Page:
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>> brown: and for more on the conflict, we are joined by hisham melham, washington bureau chief for al- arabiya; and dan schueftan is director of national security studies center at the university of haifa. gentlemen, one thing i think a lot of people, myself included are wondering how did this flare-up seemingly so quickly. dan schueftan. >> well, since hamas took over we had for a while a thousand rockets per year, then came israeli escalation and-- and it went down to a small number of rockets every year, last year again we came to about a thousand rockets against israel. and this intensified in recent weeks to the point where israel had to take action. israel was saying for about two weeks, i mean people here were dealing with the elections and other things. but it was saying it must lead to a point where either it stops or we will have to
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take action. when it didn't stop israel took action. >> brown: what do you think happened to build telephone up? >> we have never seen quiet on the border even from 2008 until now. and a few days leading to the israeli decision to take on, assassinate a major military leader of hamas there were skirmishes and casualties on both sides. so this is really not a total surprise. but what happened, this confrontation is taking place against a changing internal regional dynamic. this is the first-- . >> brown: you mean the much larger picture. >> absolutely. the much larger picture is that this is the first serious confrontation after the changes in egypt and the changes within the hamas leadership. the growing empowerment of hamas-- in gaza at the expense of the marginalized palestinian authority in ramallah. and you have the amir 6 qatar visiting hamas in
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gaza. you have the egyptian prime minister visiting today. >> brown: the kind of thing we would never have seen and we did never see. >> absolutely. now hamas is getting direct financial support from qatar, political support from turkey and egypt. on the israeli side you have upcoming election, the israeli prime minister saying essentially our deterance should be-- we should remind the palestinians once again or hamas of our deterences, we have a longhand and that is why the decision came-- . >> brown: when you think about the can el-- cancel says on both sides, in israel the international reproach came quickly and will come even more. >> no, at the moment there is very wide support for the israeli operation. i mean the president of the united states went as far as saying that hamas must stop its fire first. there is an understanding in europe. of course the usual suspects-- . >> brown: i meant in the region, i'm sorry, you are right. >> the region is hostile to israel and is becoming more hostile to israel and that's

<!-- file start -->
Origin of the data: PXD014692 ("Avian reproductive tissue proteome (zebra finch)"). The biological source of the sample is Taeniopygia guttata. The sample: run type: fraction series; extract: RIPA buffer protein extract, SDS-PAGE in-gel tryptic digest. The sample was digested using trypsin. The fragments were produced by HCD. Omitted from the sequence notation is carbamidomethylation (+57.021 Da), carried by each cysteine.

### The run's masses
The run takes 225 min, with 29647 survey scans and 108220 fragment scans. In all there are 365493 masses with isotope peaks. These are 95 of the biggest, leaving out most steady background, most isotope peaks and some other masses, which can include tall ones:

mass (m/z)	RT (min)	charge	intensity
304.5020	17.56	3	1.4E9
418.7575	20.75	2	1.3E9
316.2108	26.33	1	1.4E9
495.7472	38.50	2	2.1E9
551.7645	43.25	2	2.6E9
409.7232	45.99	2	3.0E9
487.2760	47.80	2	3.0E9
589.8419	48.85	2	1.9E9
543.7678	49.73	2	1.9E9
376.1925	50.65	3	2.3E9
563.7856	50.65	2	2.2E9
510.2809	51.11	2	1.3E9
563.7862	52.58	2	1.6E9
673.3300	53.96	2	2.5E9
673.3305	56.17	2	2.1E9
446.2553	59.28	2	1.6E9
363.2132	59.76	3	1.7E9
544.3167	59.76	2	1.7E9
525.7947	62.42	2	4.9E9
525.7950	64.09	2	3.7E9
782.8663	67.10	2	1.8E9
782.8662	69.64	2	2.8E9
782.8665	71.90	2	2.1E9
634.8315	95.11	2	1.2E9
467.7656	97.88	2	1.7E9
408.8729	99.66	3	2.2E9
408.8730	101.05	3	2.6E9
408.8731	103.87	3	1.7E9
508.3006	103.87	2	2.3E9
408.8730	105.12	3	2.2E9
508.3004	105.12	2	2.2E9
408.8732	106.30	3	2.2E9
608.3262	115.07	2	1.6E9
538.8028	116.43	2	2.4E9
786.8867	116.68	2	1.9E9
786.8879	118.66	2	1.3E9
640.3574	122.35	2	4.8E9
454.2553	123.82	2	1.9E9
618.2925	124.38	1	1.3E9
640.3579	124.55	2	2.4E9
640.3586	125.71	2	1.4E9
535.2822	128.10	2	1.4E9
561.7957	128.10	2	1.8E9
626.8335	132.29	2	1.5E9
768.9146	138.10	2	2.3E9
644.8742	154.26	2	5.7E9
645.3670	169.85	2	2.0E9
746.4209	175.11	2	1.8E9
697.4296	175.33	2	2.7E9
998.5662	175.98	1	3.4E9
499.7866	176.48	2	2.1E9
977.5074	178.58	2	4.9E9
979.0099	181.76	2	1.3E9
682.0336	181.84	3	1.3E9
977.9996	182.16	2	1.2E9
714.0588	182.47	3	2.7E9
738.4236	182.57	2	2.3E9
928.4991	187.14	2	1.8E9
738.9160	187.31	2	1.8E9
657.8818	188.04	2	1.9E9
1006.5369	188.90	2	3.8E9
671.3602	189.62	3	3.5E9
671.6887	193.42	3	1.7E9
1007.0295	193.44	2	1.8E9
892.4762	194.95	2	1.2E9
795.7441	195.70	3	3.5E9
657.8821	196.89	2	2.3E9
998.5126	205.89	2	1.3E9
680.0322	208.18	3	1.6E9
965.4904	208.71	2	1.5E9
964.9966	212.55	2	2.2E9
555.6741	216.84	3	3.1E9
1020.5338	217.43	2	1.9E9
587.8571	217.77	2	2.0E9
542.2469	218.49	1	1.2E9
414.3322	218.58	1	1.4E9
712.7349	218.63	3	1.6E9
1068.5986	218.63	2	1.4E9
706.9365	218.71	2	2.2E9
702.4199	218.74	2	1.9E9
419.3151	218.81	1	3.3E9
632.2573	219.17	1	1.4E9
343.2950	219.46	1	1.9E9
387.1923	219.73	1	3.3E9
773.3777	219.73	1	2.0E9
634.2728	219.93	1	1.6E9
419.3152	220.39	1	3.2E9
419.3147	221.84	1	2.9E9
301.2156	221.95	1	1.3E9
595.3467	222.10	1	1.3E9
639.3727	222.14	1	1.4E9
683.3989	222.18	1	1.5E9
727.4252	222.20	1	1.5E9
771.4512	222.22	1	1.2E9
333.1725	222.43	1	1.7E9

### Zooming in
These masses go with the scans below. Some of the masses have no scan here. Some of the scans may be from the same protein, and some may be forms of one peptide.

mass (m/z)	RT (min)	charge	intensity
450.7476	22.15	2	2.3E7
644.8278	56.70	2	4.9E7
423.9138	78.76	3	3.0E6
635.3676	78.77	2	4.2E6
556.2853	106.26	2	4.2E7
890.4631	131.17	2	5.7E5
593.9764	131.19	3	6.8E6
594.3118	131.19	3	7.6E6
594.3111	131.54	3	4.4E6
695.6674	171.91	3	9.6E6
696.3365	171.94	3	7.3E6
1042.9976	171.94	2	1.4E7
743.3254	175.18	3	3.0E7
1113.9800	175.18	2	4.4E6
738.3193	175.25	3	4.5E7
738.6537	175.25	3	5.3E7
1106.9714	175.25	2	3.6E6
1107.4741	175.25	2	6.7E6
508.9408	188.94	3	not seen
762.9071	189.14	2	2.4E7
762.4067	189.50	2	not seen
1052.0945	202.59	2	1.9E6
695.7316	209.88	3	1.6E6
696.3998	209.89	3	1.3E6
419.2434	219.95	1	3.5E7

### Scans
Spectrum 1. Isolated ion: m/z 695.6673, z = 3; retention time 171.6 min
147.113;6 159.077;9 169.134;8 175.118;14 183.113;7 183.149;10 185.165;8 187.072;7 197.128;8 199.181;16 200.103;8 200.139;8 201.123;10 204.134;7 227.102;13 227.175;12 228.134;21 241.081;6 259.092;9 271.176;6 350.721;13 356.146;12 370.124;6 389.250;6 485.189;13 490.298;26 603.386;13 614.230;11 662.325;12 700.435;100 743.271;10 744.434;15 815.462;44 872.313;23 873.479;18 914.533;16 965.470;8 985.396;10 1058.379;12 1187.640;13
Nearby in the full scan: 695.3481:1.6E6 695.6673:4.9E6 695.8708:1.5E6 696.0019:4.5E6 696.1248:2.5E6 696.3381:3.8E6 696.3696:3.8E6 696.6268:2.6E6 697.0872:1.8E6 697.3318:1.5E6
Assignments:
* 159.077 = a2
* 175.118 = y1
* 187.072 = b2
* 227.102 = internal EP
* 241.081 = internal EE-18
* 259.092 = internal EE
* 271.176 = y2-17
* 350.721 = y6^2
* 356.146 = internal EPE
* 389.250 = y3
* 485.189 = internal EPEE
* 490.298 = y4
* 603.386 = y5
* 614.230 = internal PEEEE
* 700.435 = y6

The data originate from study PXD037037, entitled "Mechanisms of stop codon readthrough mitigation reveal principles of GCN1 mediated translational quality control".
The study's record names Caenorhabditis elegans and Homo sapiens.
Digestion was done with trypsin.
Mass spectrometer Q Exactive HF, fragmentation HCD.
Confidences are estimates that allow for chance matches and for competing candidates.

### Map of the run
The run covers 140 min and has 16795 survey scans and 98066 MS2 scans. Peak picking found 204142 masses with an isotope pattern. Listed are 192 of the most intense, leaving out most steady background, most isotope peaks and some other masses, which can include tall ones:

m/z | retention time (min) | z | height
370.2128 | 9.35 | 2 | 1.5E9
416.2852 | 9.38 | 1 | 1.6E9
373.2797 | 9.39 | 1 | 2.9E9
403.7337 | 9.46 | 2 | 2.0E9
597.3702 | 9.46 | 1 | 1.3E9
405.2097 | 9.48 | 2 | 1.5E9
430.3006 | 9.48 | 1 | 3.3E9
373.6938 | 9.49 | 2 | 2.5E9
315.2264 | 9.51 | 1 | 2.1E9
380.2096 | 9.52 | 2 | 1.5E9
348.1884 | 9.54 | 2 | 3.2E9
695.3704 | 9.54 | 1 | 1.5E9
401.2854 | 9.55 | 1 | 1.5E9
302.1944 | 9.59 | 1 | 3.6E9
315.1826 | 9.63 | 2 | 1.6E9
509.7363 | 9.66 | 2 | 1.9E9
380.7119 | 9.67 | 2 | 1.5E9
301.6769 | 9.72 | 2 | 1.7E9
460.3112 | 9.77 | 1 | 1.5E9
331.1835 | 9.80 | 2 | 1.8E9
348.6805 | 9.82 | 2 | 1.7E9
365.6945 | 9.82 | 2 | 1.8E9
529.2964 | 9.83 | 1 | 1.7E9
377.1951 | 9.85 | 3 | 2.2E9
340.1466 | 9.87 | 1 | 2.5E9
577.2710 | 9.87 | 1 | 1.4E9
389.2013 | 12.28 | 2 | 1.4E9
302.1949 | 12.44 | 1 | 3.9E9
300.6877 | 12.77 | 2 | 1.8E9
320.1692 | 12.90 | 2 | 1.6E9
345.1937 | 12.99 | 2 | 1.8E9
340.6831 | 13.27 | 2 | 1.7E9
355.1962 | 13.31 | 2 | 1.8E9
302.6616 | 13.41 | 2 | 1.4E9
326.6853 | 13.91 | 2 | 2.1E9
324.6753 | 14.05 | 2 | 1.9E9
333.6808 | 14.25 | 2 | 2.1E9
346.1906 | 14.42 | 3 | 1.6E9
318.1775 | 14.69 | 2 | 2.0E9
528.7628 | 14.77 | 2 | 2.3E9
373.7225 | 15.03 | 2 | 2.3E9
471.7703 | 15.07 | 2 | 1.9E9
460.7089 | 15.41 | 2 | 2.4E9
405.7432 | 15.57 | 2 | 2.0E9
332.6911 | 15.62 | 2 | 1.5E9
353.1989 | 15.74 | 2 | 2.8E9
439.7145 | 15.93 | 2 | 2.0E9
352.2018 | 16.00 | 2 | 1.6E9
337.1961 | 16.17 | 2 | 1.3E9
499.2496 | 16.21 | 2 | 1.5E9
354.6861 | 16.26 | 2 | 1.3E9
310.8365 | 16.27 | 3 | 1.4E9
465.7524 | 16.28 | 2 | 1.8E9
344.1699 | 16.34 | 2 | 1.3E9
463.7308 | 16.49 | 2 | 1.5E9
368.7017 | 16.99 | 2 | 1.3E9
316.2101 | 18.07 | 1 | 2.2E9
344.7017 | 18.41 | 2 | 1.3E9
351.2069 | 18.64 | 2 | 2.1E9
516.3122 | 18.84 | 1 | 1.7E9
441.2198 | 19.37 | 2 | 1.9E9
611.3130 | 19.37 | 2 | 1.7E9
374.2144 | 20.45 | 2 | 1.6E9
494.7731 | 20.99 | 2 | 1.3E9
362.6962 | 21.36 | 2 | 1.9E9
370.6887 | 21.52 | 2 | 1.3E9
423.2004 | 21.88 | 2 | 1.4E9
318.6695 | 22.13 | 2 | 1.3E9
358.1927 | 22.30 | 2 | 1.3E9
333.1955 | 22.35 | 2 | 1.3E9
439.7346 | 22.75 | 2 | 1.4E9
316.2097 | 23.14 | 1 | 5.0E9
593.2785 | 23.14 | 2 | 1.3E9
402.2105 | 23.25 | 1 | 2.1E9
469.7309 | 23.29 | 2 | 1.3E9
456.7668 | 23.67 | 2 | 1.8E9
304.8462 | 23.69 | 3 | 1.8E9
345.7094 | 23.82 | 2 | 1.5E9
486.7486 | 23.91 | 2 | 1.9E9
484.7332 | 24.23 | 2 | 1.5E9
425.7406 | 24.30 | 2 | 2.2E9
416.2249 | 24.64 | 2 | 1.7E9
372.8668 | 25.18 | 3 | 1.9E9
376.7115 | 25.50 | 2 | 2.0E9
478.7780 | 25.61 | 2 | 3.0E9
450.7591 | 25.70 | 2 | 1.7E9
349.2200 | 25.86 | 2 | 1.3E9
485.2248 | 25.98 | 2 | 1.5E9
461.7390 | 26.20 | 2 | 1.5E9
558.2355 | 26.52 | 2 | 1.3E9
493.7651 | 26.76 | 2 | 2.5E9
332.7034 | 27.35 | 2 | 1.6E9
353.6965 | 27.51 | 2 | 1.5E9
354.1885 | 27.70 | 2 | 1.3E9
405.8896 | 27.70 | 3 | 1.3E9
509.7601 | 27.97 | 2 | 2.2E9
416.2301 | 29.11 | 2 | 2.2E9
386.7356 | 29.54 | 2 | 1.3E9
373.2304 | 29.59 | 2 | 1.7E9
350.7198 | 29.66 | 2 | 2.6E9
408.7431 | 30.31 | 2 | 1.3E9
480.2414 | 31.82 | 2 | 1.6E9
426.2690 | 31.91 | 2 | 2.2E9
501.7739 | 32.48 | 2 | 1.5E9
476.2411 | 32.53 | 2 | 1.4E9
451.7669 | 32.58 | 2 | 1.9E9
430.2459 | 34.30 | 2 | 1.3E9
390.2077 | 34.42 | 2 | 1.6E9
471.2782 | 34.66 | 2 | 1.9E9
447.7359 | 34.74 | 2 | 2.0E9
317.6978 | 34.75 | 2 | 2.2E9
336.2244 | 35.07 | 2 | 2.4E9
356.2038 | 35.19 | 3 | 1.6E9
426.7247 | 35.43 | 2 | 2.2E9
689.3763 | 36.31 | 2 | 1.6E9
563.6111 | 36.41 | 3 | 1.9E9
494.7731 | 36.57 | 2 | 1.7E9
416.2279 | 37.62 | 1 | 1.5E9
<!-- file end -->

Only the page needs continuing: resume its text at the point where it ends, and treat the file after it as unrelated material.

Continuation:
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exactly the point that hamas was banking on. the assumption that the new regime in egypt also muslim brothers and hamas is also, the palestinian muslim brothers so they assume that israel will be afraid of clashing with egypt and therefore israel will not respond even when a million israelies have to sit in shelters because their cities are being bombarded by rockets before the israeli action. i'm not speaking after. for months and months you have had a million israelis under threat in israeli city its, and there was pressure inside israel from the population saying hey, you know, this is impossible. more than a million israelis can't suffer for so long. so the government was told by the israeli population that it must do it. and in spite of the fact that the youth would be suspected of doing it because of the elections, and the palestinians believed that because of the elections is legal-- israel would not do t the government had to do it. >> brown: when you think about the potential for escalation, though, can either side win this? i mean what are they after?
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>> the grim reality of this conflict, particularly in hamas and israel is that both sides, even when they bloody each other and end up with many body bags and casualties, mostly civilian palestinians, both of them in a crazy surreal way will claim victory. this is to the going to change the political reality. even if the israelis invade gaza as they did in 2008 when they inflicted-- killed 1300 palestinians, mostly civilian, there was no political solution. today the only thing that is still changing as i said, there is a regional strategic dynamics that are changing and domestic dynamics especially palestinians are changing, the american position is still the same and the americans say we cannot talk to hamas and therefore we're not doing anything except giving the israelies it tacit approval and support. at the end of the day this administration will need egypt, will need turkey, will need someone to talk to hamas. otherwise the israel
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>> this is n.b.r. >> tom: i'm tom hudson. top democrats and republicans express optimism on avoiding the fiscal cliff after meeting at e

PBS News Hour
PBS November 16, 2012 6:00pm-7:00pm PST

News/Business. Gwen Ifill, Judy Woodruff, Jeffrey Brown. (2012) (CC) (Stereo)

TOPIC FREQUENCY Israel 19, Egypt 4, Hamas 3, Jerusalem 3, Us 2, Brown 2, Dan Schueftan 2, The Obama 1, Bnsf 1, Qatar Visiting Hamas 1, Hisham Melham 1, Pbs Newshour 1, Megan Verlee 1, Ruth Marcus 1, John Ray 1, Ray Suarez 1, David Brooks 1, Jeffrey Brown 1, Kohut 1, Amir 1